Fever During Pregnancy

It is not uncommon for women to experience fevers during pregnancy. Running a fever during pregnancy does not necessarily mean your unborn baby is in danger, but it’s often a symptom of an underlying condition that could harm your growing fetus. A fever is the body’s approach to fighting off an infection.


Fevers typically occur when the body’s temperatures rise beyond a certain limit. The body’s average temperature is 98.6 degrees Fahrenheit (37 degrees Celsius), so if your body temperature rises above these numbers, you should seek medical attention immediately to protect yourself and your baby from harm.


Some pregnant women may find it hard to distinguish if they are running a fever or just a little bit hot. This is because hot flashes associated with hormonal swings are common during pregnancy. Besides, your growing unborn baby also radiates heat that causes your body temperatures to rise.


When it comes to fevers, the number of your temperatures often reflects their severity. This is why you should start bringing down your temperatures right away with over the counter medications before calling and meeting your doctor.


The major symptom of fever during pregnancy is a body temperature that exceeds 100 degrees Fahrenheit (37.5 degrees Celsius), but other signs and symptoms may include fatigue, dizziness, nausea, chills, back pain, shortness of breath, sweating as well as alternating between feeling cold and feeling hot.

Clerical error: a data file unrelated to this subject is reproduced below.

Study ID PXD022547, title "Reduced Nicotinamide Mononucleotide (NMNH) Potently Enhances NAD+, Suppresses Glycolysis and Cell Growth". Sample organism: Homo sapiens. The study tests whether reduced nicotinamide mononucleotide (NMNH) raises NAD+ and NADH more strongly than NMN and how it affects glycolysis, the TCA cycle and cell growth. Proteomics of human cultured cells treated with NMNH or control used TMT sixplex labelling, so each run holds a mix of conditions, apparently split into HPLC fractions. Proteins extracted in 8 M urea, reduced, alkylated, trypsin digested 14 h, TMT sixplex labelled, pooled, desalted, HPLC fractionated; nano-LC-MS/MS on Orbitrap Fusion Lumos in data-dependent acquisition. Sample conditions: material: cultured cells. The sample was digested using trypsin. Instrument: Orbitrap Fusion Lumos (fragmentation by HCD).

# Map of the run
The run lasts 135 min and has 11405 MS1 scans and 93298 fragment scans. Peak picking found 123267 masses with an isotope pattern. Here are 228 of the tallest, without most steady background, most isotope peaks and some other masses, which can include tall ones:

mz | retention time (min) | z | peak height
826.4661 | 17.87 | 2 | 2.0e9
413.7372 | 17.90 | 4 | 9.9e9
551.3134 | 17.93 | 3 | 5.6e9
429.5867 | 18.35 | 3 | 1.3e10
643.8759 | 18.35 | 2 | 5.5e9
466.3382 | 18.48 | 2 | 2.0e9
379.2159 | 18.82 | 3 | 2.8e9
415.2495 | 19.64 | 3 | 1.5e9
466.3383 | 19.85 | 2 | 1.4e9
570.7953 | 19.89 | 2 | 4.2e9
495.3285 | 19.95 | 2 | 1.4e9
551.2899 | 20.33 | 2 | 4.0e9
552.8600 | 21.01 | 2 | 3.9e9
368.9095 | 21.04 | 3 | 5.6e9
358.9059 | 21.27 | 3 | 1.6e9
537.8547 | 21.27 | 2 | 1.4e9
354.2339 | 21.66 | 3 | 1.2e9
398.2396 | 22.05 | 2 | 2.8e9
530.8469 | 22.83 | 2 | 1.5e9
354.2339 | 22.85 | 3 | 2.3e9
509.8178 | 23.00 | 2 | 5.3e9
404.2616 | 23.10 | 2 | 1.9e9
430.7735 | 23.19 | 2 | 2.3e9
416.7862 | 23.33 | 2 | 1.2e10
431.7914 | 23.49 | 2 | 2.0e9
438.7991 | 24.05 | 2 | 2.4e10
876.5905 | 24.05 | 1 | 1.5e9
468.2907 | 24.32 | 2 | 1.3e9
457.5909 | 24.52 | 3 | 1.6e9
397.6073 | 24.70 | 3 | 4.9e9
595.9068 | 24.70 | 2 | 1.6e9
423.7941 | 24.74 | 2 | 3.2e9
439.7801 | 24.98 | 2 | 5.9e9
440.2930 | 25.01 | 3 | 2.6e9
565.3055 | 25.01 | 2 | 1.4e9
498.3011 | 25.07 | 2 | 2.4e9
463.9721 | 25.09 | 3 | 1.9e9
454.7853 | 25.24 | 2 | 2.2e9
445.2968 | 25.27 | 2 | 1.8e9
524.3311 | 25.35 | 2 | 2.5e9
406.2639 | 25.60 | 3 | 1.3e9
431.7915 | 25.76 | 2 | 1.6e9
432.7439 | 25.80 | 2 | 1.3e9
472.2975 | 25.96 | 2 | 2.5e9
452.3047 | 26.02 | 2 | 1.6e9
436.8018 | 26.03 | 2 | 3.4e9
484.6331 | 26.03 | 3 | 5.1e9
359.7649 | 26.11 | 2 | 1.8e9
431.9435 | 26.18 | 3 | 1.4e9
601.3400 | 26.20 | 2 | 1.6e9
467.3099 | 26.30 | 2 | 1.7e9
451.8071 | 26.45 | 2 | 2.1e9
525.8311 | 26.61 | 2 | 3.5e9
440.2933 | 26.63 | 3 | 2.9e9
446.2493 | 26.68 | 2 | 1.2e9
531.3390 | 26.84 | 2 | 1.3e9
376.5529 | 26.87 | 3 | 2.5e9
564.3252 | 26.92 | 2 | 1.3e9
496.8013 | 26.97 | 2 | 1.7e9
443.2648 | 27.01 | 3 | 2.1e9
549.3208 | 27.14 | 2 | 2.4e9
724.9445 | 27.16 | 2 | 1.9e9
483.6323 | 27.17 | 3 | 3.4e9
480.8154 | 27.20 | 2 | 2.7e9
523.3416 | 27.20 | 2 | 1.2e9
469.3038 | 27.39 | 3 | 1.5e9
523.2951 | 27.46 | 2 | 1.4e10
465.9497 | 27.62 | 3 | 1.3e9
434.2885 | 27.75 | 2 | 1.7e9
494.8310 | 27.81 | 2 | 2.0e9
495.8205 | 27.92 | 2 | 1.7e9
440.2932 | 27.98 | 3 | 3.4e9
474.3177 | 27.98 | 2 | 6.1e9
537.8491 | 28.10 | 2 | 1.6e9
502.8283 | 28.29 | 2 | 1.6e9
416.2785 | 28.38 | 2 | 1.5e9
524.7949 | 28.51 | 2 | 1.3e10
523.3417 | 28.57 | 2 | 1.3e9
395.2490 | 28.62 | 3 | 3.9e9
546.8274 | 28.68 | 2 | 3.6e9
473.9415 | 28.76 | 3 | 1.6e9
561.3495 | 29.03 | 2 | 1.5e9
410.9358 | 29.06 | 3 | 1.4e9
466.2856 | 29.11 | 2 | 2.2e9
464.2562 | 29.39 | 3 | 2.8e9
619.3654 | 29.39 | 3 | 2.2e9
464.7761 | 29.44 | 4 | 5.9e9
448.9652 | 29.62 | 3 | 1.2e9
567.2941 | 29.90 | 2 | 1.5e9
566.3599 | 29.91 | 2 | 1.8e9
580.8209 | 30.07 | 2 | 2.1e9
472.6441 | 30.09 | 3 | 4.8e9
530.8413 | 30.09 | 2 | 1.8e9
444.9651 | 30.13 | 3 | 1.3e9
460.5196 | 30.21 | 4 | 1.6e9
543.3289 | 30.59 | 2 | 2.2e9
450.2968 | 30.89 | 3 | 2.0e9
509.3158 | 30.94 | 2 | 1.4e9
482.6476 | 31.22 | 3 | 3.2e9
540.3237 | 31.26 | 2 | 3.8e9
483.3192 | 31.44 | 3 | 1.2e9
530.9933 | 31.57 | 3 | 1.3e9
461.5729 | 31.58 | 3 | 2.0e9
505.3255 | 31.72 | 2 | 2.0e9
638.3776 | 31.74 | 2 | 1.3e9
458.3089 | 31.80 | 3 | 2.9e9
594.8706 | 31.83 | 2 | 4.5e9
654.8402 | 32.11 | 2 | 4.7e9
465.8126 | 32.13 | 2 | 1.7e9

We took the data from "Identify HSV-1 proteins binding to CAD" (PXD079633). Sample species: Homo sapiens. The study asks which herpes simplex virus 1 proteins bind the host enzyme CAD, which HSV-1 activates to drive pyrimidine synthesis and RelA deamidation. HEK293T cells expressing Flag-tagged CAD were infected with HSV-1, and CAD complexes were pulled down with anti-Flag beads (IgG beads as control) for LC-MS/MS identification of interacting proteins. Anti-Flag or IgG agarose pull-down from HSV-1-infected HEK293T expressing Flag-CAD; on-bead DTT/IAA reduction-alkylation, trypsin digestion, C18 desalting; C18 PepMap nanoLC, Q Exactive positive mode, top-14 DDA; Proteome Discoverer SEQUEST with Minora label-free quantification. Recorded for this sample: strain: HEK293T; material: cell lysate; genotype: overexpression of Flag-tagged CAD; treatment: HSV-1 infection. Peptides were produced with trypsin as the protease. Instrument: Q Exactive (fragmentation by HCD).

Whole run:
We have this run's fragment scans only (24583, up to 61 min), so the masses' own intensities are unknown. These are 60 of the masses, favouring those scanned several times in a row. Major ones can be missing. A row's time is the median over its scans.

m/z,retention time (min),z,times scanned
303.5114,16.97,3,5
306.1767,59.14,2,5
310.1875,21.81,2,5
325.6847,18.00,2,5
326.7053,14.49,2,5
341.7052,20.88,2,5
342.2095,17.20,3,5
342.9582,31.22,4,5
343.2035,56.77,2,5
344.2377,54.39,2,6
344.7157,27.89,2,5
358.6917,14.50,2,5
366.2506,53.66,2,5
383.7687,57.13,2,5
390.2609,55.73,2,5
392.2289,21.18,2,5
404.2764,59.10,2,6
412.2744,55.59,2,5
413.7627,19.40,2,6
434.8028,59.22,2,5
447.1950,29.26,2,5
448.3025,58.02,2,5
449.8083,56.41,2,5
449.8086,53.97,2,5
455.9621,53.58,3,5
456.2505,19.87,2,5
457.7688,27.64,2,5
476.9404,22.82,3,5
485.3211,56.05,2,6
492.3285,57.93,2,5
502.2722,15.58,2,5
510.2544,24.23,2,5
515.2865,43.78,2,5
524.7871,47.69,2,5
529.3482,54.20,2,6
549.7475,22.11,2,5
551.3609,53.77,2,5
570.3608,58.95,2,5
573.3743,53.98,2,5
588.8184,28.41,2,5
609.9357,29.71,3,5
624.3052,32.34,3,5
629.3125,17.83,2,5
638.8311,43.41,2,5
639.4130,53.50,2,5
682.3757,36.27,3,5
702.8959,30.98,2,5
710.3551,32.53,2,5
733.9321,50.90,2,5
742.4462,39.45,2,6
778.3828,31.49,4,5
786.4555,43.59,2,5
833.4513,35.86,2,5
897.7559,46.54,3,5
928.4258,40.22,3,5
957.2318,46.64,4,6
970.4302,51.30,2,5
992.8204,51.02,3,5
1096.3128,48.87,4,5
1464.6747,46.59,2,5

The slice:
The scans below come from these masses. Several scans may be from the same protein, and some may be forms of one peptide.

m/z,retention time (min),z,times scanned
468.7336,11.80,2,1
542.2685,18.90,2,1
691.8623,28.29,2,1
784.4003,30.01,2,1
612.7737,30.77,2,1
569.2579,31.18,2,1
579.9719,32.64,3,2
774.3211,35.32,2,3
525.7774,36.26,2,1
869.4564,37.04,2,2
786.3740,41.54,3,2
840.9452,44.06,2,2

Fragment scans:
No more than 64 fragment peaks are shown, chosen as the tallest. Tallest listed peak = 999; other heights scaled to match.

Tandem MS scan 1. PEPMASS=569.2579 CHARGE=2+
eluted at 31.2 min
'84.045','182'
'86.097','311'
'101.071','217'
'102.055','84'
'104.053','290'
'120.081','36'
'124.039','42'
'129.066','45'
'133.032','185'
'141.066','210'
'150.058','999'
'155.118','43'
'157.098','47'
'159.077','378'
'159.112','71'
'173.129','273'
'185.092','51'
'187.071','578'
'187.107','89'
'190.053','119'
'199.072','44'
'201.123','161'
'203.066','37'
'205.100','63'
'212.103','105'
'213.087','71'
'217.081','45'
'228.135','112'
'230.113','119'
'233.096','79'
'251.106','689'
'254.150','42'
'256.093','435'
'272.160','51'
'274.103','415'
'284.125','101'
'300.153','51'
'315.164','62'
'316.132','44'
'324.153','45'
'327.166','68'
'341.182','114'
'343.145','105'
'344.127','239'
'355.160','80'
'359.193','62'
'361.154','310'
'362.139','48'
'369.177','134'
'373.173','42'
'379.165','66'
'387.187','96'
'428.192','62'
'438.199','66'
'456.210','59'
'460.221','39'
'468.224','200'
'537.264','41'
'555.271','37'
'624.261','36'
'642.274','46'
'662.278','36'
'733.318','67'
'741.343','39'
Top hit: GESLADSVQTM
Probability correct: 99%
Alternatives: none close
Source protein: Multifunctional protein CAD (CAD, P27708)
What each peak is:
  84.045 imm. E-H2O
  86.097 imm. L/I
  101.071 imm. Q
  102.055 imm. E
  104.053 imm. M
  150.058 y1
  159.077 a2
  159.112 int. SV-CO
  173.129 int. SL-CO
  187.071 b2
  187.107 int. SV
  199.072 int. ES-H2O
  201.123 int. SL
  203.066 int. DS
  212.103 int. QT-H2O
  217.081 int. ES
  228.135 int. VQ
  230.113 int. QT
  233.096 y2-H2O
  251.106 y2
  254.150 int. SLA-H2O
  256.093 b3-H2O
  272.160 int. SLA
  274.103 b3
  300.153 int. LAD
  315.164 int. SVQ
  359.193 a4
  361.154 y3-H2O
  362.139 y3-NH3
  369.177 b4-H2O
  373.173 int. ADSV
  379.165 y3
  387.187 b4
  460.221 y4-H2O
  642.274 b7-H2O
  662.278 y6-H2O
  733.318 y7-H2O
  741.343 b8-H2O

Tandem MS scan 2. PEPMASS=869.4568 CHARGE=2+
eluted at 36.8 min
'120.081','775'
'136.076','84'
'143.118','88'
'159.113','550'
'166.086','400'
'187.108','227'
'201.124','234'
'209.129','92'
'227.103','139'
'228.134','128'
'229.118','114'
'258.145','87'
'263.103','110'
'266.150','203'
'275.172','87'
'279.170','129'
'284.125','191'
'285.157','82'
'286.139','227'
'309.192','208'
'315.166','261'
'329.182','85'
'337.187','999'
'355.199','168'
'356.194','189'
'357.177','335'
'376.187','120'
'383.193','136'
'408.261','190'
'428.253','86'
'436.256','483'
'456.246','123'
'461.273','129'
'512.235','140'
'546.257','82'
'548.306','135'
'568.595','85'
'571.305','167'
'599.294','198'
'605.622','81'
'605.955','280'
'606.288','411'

Fevers could be caused by many things but some of the most common potential causes of fevers during pregnancy include the flu, Covid-19, cold, kidney infections, urinary tract infections, genital infections and ear/respiratory infections.


Fevers can be treated during pregnancy but the treatment method will largely depend on the cause of the fever. Doctors typically prescribe antibiotics to treat fevers caused by bacteria infections, whereas antiviral medications are used to treat fevers caused by viruses such as flu. That said, fevers can sometimes resolve on their own, without any treatment, but this should not stop you from reporting it to your doctor for further investigations, because it could be a sign of a serious condition.


It should be noted that fevers during pregnancy rarely result in pregnancy loss, but could be harmful to your unborn baby. Research has revealed that fevers in pregnant women could result in other complications, including congenital irregularities and autism.


It is not easy to prevent fevers, but you can always prevent getting infected by viruses and bacteria that cause them by getting your flu shot, avoiding close contact with sick people, washing your hands frequently and putting on your face mask.

Signs of Preterm Labor

Preterm labor, also known as premature labor occurs when the body starts getting ready for birth before the 37th week of pregnancy. This kind of labor occurs when the uterus tightens, and the cervix begins to open, which may result in premature birth. Babies born before week 37 of pregnancy may not be fully developed; hence they can have life-threatening health problems such as cerebral palsy. Some of the risk factors for preterm labor include a short cervix, short time between pregnancies, pregnancy complications, and lifestyle factors like smoking and overweight.

The following are signs of preterm labor:

• Lower back ache – A dull ache on the lower back is one of the most common warning signs for preterm labour. The pain may be constant or may come and go. More often, it doesn’t go away even if you change positions.